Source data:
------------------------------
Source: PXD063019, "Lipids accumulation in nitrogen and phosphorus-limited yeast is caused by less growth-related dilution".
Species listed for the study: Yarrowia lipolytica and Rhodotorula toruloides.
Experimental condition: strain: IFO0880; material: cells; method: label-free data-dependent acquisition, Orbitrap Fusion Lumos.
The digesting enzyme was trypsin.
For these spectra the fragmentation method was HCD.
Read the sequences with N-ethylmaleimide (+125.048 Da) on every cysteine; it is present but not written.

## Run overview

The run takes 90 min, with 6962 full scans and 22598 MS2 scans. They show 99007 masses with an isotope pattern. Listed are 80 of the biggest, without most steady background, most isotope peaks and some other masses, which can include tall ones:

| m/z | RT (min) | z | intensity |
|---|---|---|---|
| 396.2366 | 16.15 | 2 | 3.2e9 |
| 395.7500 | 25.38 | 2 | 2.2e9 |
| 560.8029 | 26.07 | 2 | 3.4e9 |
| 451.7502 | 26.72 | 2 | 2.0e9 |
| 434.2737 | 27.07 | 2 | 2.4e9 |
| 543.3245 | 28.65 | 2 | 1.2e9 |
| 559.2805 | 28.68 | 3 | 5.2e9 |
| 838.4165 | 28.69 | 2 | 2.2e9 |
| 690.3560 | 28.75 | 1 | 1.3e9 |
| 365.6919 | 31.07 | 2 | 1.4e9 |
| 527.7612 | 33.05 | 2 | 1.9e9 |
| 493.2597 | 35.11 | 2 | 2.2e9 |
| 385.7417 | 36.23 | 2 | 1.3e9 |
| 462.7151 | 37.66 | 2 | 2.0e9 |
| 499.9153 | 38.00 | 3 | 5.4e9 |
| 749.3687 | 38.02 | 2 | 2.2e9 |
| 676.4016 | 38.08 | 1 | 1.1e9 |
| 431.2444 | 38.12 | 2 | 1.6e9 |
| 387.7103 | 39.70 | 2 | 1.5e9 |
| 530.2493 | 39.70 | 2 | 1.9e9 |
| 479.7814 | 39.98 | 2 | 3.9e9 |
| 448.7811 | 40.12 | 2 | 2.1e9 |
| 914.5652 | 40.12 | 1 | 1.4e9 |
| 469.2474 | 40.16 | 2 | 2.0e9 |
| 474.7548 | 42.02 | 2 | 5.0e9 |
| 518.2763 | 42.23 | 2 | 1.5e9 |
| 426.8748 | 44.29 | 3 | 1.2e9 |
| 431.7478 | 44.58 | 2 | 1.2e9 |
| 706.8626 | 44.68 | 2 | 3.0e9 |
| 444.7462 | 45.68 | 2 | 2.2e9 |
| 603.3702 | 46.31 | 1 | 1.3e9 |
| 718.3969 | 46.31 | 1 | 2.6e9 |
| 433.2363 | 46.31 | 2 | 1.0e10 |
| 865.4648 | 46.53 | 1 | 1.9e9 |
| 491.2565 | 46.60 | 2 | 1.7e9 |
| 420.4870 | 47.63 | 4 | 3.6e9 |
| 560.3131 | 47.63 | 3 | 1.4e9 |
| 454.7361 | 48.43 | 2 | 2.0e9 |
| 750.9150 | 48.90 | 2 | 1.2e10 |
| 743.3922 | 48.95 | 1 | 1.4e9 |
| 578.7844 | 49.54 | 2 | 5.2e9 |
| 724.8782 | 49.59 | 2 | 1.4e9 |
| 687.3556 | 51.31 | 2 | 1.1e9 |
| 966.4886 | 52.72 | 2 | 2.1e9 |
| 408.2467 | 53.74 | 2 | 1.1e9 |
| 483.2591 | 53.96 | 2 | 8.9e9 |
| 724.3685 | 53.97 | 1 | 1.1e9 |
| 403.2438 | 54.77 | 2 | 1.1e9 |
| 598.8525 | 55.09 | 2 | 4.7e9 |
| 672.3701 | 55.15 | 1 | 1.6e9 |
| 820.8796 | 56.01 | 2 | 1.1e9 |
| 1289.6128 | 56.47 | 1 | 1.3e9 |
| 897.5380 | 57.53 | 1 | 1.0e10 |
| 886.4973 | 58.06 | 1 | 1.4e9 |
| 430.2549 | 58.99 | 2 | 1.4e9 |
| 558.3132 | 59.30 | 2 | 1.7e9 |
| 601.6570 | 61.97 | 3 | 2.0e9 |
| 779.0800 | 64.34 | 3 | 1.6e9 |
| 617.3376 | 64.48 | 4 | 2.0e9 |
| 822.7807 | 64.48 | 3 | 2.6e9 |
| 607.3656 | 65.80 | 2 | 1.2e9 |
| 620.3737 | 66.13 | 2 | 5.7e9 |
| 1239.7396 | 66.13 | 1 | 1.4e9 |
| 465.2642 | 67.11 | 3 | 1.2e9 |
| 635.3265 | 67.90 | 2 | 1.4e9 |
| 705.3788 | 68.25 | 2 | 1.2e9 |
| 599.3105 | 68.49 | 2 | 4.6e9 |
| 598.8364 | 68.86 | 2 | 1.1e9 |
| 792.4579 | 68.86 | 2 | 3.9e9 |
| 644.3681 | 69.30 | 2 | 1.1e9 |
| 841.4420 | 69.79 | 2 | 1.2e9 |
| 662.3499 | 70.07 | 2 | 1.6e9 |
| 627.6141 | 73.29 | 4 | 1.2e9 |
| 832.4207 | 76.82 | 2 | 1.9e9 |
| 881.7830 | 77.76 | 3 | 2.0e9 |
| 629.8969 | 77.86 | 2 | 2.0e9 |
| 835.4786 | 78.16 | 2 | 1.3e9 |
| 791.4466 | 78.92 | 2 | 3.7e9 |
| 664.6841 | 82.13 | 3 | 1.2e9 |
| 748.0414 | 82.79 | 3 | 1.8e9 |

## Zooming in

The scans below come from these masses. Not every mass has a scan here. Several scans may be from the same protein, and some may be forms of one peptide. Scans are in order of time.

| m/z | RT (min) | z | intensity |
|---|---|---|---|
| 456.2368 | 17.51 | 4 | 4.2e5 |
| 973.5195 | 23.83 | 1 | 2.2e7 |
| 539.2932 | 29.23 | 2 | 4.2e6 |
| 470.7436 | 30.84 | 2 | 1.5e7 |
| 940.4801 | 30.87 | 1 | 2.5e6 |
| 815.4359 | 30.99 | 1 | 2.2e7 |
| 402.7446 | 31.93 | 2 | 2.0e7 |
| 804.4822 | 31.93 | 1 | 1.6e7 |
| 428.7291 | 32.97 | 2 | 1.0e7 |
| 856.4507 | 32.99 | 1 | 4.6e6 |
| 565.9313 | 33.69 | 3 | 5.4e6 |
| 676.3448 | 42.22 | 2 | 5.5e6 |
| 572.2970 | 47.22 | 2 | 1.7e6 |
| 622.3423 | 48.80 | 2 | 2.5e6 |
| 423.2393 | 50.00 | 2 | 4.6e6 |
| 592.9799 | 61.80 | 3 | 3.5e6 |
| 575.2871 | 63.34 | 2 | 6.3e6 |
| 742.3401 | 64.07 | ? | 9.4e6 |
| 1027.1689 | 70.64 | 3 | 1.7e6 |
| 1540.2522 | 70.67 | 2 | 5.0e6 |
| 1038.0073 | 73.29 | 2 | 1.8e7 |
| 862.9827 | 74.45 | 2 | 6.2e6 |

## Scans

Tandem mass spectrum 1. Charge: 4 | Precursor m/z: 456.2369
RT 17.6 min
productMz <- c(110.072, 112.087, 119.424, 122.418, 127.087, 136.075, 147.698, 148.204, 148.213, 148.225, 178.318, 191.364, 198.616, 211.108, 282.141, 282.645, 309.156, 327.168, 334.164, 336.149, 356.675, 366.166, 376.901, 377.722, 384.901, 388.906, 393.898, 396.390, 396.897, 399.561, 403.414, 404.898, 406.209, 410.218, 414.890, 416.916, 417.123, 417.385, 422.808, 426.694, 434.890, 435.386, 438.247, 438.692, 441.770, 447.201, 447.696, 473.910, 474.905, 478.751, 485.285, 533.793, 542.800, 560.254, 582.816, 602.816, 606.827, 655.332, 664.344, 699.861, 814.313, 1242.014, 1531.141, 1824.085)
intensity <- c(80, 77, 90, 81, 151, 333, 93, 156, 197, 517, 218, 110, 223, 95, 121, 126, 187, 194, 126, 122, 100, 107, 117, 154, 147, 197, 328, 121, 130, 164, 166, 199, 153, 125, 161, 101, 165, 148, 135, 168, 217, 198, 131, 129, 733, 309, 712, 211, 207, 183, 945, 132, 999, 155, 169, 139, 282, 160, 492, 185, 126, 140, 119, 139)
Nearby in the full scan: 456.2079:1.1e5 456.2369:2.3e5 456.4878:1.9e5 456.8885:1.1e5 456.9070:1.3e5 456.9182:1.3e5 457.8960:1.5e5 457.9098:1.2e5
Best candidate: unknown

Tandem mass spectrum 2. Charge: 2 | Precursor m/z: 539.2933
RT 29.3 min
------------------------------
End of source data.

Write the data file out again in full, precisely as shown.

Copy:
Source: PXD063019, "Lipids accumulation in nitrogen and phosphorus-limited yeast is caused by less growth-related dilution".
Species listed for the study: Yarrowia lipolytica and Rhodotorula toruloides.
Experimental condition: strain: IFO0880; material: cells; method: label-free data-dependent acquisition, Orbitrap Fusion Lumos.
The digesting enzyme was trypsin.
For these spectra the fragmentation method was HCD.
Read the sequences with N-ethylmaleimide (+125.048 Da) on every cysteine; it is present but not written.

## Run overview

The run takes 90 min, with 6962 full scans and 22598 MS2 scans. They show 99007 masses with an isotope pattern. Listed are 80 of the biggest, without most steady background, most isotope peaks and some other masses, which can include tall ones:

| m/z | RT (min) | z | intensity |
|---|---|---|---|
| 396.2366 | 16.15 | 2 | 3.2e9 |
| 395.7500 | 25.38 | 2 | 2.2e9 |
| 560.8029 | 26.07 | 2 | 3.4e9 |
| 451.7502 | 26.72 | 2 | 2.0e9 |
| 434.2737 | 27.07 | 2 | 2.4e9 |
| 543.3245 | 28.65 | 2 | 1.2e9 |
| 559.2805 | 28.68 | 3 | 5.2e9 |
| 838.4165 | 28.69 | 2 | 2.2e9 |
| 690.3560 | 28.75 | 1 | 1.3e9 |
| 365.6919 | 31.07 | 2 | 1.4e9 |
| 527.7612 | 33.05 | 2 | 1.9e9 |
| 493.2597 | 35.11 | 2 | 2.2e9 |
| 385.7417 | 36.23 | 2 | 1.3e9 |
| 462.7151 | 37.66 | 2 | 2.0e9 |
| 499.9153 | 38.00 | 3 | 5.4e9 |
| 749.3687 | 38.02 | 2 | 2.2e9 |
| 676.4016 | 38.08 | 1 | 1.1e9 |
| 431.2444 | 38.12 | 2 | 1.6e9 |
| 387.7103 | 39.70 | 2 | 1.5e9 |
| 530.2493 | 39.70 | 2 | 1.9e9 |
| 479.7814 | 39.98 | 2 | 3.9e9 |
| 448.7811 | 40.12 | 2 | 2.1e9 |
| 914.5652 | 40.12 | 1 | 1.4e9 |
| 469.2474 | 40.16 | 2 | 2.0e9 |
| 474.7548 | 42.02 | 2 | 5.0e9 |
| 518.2763 | 42.23 | 2 | 1.5e9 |
| 426.8748 | 44.29 | 3 | 1.2e9 |
| 431.7478 | 44.58 | 2 | 1.2e9 |
| 706.8626 | 44.68 | 2 | 3.0e9 |
| 444.7462 | 45.68 | 2 | 2.2e9 |
| 603.3702 | 46.31 | 1 | 1.3e9 |
| 718.3969 | 46.31 | 1 | 2.6e9 |
| 433.2363 | 46.31 | 2 | 1.0e10 |
| 865.4648 | 46.53 | 1 | 1.9e9 |
| 491.2565 | 46.60 | 2 | 1.7e9 |
| 420.4870 | 47.63 | 4 | 3.6e9 |
| 560.3131 | 47.63 | 3 | 1.4e9 |
| 454.7361 | 48.43 | 2 | 2.0e9 |
| 750.9150 | 48.90 | 2 | 1.2e10 |
| 743.3922 | 48.95 | 1 | 1.4e9 |
| 578.7844 | 49.54 | 2 | 5.2e9 |
| 724.8782 | 49.59 | 2 | 1.4e9 |
| 687.3556 | 51.31 | 2 | 1.1e9 |
| 966.4886 | 52.72 | 2 | 2.1e9 |
| 408.2467 | 53.74 | 2 | 1.1e9 |
| 483.2591 | 53.96 | 2 | 8.9e9 |
| 724.3685 | 53.97 | 1 | 1.1e9 |
| 403.2438 | 54.77 | 2 | 1.1e9 |
| 598.8525 | 55.09 | 2 | 4.7e9 |
| 672.3701 | 55.15 | 1 | 1.6e9 |
| 820.8796 | 56.01 | 2 | 1.1e9 |
| 1289.6128 | 56.47 | 1 | 1.3e9 |
| 897.5380 | 57.53 | 1 | 1.0e10 |
| 886.4973 | 58.06 | 1 | 1.4e9 |
| 430.2549 | 58.99 | 2 | 1.4e9 |
| 558.3132 | 59.30 | 2 | 1.7e9 |
| 601.6570 | 61.97 | 3 | 2.0e9 |
| 779.0800 | 64.34 | 3 | 1.6e9 |
| 617.3376 | 64.48 | 4 | 2.0e9 |
| 822.7807 | 64.48 | 3 | 2.6e9 |
| 607.3656 | 65.80 | 2 | 1.2e9 |
| 620.3737 | 66.13 | 2 | 5.7e9 |
| 1239.7396 | 66.13 | 1 | 1.4e9 |
| 465.2642 | 67.11 | 3 | 1.2e9 |
| 635.3265 | 67.90 | 2 | 1.4e9 |
| 705.3788 | 68.25 | 2 | 1.2e9 |
| 599.3105 | 68.49 | 2 | 4.6e9 |
| 598.8364 | 68.86 | 2 | 1.1e9 |
| 792.4579 | 68.86 | 2 | 3.9e9 |
| 644.3681 | 69.30 | 2 | 1.1e9 |
| 841.4420 | 69.79 | 2 | 1.2e9 |
| 662.3499 | 70.07 | 2 | 1.6e9 |
| 627.6141 | 73.29 | 4 | 1.2e9 |
| 832.4207 | 76.82 | 2 | 1.9e9 |
| 881.7830 | 77.76 | 3 | 2.0e9 |
| 629.8969 | 77.86 | 2 | 2.0e9 |
| 835.4786 | 78.16 | 2 | 1.3e9 |
| 791.4466 | 78.92 | 2 | 3.7e9 |
| 664.6841 | 82.13 | 3 | 1.2e9 |
| 748.0414 | 82.79 | 3 | 1.8e9 |

## Zooming in

The scans below come from these masses. Not every mass has a scan here. Several scans may be from the same protein, and some may be forms of one peptide. Scans are in order of time.

| m/z | RT (min) | z | intensity |
|---|---|---|---|
| 456.2368 | 17.51 | 4 | 4.2e5 |
| 973.5195 | 23.83 | 1 | 2.2e7 |
| 539.2932 | 29.23 | 2 | 4.2e6 |
| 470.7436 | 30.84 | 2 | 1.5e7 |
| 940.4801 | 30.87 | 1 | 2.5e6 |
| 815.4359 | 30.99 | 1 | 2.2e7 |
| 402.7446 | 31.93 | 2 | 2.0e7 |
| 804.4822 | 31.93 | 1 | 1.6e7 |
| 428.7291 | 32.97 | 2 | 1.0e7 |
| 856.4507 | 32.99 | 1 | 4.6e6 |
| 565.9313 | 33.69 | 3 | 5.4e6 |
| 676.3448 | 42.22 | 2 | 5.5e6 |
| 572.2970 | 47.22 | 2 | 1.7e6 |
| 622.3423 | 48.80 | 2 | 2.5e6 |
| 423.2393 | 50.00 | 2 | 4.6e6 |
| 592.9799 | 61.80 | 3 | 3.5e6 |
| 575.2871 | 63.34 | 2 | 6.3e6 |
| 742.3401 | 64.07 | ? | 9.4e6 |
| 1027.1689 | 70.64 | 3 | 1.7e6 |
| 1540.2522 | 70.67 | 2 | 5.0e6 |
| 1038.0073 | 73.29 | 2 | 1.8e7 |
| 862.9827 | 74.45 | 2 | 6.2e6 |

## Scans

Tandem mass spectrum 1. Charge: 4 | Precursor m/z: 456.2369
RT 17.6 min
productMz <- c(110.072, 112.087, 119.424, 122.418, 127.087, 136.075, 147.698, 148.204, 148.213, 148.225, 178.318, 191.364, 198.616, 211.108, 282.141, 282.645, 309.156, 327.168, 334.164, 336.149, 356.675, 366.166, 376.901, 377.722, 384.901, 388.906, 393.898, 396.390, 396.897, 399.561, 403.414, 404.898, 406.209, 410.218, 414.890, 416.916, 417.123, 417.385, 422.808, 426.694, 434.890, 435.386, 438.247, 438.692, 441.770, 447.201, 447.696, 473.910, 474.905, 478.751, 485.285, 533.793, 542.800, 560.254, 582.816, 602.816, 606.827, 655.332, 664.344, 699.861, 814.313, 1242.014, 1531.141, 1824.085)
intensity <- c(80, 77, 90, 81, 151, 333, 93, 156, 197, 517, 218, 110, 223, 95, 121, 126, 187, 194, 126, 122, 100, 107, 117, 154, 147, 197, 328, 121, 130, 164, 166, 199, 153, 125, 161, 101, 165, 148, 135, 168, 217, 198, 131, 129, 733, 309, 712, 211, 207, 183, 945, 132, 999, 155, 169, 139, 282, 160, 492, 185, 126, 140, 119, 139)
Nearby in the full scan: 456.2079:1.1e5 456.2369:2.3e5 456.4878:1.9e5 456.8885:1.1e5 456.9070:1.3e5 456.9182:1.3e5 457.8960:1.5e5 457.9098:1.2e5
Best candidate: unknown

Tandem mass spectrum 2. Charge: 2 | Precursor m/z: 539.2933
RT 29.3 min